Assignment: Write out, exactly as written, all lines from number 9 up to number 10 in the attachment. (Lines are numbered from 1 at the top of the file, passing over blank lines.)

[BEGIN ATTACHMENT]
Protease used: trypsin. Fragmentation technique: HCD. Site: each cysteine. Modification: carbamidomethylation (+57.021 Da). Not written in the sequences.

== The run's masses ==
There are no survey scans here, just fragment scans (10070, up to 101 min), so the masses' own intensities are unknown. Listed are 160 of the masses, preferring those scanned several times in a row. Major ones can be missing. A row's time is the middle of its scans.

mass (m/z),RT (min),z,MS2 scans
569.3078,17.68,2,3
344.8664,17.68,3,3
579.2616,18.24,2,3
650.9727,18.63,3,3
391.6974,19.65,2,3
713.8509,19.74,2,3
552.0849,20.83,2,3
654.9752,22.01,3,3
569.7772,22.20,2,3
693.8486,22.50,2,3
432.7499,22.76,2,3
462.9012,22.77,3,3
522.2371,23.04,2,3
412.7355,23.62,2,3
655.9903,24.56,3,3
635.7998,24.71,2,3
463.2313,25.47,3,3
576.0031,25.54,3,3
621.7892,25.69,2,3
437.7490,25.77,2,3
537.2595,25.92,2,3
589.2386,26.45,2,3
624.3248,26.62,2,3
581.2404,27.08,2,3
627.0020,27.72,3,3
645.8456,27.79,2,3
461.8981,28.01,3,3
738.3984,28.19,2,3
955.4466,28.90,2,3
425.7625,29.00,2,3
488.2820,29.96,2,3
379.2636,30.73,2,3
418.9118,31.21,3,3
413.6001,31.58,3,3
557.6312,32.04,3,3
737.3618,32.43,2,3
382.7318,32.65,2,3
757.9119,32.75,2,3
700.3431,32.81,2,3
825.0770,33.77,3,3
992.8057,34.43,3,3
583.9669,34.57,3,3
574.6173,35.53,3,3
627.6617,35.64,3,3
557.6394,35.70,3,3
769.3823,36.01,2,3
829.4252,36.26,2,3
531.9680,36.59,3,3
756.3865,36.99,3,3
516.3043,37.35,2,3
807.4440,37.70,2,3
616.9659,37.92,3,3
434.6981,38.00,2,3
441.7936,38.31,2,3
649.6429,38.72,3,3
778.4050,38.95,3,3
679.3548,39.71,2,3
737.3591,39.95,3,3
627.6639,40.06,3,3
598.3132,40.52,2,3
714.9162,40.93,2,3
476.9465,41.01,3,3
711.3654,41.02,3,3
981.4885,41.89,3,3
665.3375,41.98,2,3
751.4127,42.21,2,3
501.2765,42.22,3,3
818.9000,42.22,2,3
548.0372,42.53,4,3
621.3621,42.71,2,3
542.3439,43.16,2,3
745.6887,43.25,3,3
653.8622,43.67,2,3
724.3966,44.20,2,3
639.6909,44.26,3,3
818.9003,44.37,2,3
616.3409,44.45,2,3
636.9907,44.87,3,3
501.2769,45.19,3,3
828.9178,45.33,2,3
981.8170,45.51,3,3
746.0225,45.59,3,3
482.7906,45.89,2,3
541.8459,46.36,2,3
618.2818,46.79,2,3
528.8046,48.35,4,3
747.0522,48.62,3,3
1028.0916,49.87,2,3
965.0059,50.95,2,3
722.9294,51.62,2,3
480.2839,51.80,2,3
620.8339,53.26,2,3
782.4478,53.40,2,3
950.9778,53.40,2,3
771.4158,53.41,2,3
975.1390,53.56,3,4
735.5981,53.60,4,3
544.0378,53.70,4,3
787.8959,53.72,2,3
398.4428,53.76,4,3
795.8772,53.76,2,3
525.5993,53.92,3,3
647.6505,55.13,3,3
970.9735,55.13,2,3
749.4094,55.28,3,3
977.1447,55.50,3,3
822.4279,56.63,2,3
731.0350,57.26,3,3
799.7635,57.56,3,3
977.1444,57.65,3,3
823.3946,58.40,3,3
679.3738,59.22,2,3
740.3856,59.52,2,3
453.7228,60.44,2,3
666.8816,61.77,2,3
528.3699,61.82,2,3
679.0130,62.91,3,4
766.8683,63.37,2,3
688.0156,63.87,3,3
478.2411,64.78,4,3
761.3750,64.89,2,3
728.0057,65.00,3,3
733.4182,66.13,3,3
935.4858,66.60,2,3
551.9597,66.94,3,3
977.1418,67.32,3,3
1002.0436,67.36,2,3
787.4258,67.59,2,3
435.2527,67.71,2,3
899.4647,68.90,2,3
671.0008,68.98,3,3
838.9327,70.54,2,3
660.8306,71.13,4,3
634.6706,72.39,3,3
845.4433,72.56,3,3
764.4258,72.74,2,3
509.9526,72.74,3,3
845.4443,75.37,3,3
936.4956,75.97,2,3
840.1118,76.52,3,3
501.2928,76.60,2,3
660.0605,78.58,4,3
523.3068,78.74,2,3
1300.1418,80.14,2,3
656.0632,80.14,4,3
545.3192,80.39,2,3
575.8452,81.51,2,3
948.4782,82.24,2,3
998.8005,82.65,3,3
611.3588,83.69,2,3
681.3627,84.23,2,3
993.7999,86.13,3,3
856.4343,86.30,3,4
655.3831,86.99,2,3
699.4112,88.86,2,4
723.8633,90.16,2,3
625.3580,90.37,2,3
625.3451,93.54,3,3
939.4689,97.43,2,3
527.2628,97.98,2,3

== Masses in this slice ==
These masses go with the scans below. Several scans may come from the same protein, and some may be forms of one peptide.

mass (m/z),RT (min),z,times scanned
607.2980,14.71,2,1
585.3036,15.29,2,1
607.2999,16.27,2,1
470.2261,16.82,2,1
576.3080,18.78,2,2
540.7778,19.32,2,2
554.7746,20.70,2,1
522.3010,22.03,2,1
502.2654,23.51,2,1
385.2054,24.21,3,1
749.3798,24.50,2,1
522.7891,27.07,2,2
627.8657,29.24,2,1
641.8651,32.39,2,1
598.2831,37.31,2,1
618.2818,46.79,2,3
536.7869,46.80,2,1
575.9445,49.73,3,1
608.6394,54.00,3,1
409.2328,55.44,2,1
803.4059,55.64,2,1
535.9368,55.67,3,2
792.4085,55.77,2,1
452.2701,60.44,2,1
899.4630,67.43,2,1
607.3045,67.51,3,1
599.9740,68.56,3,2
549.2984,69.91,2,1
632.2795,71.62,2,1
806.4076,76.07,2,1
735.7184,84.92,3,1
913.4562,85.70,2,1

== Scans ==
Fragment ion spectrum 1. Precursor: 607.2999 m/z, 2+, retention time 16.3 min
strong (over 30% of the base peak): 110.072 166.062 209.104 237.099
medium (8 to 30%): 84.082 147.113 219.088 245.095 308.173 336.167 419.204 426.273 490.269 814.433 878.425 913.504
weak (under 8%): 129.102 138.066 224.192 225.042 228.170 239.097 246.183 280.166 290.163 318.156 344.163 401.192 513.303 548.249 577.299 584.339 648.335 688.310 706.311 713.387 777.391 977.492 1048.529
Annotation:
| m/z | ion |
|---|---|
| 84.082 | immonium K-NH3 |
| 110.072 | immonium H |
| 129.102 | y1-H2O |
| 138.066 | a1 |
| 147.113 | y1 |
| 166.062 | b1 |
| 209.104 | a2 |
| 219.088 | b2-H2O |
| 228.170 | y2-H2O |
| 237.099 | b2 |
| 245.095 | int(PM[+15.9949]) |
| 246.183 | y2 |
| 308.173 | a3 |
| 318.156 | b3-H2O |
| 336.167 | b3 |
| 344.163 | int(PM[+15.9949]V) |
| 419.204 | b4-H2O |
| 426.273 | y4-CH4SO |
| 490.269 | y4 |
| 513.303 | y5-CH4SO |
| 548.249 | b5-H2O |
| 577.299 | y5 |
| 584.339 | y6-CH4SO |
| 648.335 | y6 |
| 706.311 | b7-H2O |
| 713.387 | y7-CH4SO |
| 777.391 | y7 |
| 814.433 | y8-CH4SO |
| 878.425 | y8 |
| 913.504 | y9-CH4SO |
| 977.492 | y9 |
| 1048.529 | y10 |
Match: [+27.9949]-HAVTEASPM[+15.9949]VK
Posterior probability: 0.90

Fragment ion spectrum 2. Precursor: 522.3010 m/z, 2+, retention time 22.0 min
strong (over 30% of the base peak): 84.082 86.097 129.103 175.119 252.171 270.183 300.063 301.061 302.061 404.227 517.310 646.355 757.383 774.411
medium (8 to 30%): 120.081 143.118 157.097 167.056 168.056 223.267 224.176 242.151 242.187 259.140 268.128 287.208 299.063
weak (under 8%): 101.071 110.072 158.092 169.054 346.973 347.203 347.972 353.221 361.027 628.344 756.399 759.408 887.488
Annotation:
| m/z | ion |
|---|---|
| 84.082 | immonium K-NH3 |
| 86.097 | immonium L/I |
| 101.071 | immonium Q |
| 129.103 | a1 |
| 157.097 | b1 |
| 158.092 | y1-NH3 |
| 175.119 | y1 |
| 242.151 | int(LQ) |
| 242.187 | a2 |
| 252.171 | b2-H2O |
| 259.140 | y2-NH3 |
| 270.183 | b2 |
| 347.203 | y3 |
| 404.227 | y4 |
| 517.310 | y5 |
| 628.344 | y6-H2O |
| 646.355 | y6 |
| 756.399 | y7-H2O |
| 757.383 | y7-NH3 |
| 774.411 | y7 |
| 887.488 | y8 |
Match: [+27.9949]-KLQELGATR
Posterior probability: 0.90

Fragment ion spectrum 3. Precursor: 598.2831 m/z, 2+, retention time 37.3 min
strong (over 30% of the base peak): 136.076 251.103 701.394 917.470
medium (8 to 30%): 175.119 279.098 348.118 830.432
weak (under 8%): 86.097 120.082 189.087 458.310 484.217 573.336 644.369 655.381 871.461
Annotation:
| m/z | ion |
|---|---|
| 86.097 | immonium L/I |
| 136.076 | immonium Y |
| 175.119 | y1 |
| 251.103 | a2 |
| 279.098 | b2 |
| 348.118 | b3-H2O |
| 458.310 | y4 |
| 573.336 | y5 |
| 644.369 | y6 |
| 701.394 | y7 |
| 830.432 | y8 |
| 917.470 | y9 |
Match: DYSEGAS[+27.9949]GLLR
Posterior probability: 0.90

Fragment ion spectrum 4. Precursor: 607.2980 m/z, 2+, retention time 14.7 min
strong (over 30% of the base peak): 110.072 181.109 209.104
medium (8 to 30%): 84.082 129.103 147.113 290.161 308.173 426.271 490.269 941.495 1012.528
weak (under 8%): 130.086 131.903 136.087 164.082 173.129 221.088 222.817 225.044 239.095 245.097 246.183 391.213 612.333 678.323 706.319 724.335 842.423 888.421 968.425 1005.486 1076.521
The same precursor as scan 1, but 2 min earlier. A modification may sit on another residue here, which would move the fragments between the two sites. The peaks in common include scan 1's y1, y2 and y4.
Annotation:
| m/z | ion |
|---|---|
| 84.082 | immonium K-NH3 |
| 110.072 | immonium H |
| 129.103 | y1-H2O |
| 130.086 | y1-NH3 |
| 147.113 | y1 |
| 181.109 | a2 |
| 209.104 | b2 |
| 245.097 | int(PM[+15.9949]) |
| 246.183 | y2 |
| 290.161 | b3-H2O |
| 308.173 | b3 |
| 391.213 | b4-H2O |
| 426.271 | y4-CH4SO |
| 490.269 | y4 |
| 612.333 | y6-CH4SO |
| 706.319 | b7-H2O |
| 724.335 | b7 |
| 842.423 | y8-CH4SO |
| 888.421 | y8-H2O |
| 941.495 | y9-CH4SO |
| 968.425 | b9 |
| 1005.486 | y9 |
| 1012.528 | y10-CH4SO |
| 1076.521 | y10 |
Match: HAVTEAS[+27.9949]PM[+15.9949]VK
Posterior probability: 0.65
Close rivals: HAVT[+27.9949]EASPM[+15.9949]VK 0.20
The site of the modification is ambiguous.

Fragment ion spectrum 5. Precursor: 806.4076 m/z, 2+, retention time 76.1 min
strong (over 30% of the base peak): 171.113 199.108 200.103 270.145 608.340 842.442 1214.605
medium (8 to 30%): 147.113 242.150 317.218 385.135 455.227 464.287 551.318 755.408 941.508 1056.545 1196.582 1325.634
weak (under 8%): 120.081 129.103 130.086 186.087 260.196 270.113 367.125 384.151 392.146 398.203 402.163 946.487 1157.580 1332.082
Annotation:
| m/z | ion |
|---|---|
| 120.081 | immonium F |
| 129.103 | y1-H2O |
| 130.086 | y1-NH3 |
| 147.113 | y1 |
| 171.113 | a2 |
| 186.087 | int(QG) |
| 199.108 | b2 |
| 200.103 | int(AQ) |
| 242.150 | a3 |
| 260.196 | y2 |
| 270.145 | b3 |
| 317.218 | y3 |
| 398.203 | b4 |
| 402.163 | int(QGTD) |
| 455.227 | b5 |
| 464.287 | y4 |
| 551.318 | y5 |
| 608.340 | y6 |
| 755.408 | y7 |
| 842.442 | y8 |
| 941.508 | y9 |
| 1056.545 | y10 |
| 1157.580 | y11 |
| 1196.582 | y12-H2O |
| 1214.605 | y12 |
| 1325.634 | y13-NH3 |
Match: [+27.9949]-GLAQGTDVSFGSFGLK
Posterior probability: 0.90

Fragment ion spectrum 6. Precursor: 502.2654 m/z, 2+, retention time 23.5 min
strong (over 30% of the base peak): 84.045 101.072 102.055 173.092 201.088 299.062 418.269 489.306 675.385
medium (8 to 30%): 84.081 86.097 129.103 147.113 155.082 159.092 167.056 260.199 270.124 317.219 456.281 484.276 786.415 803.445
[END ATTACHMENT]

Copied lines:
391.6974,19.65,2,3
713.8509,19.74,2,3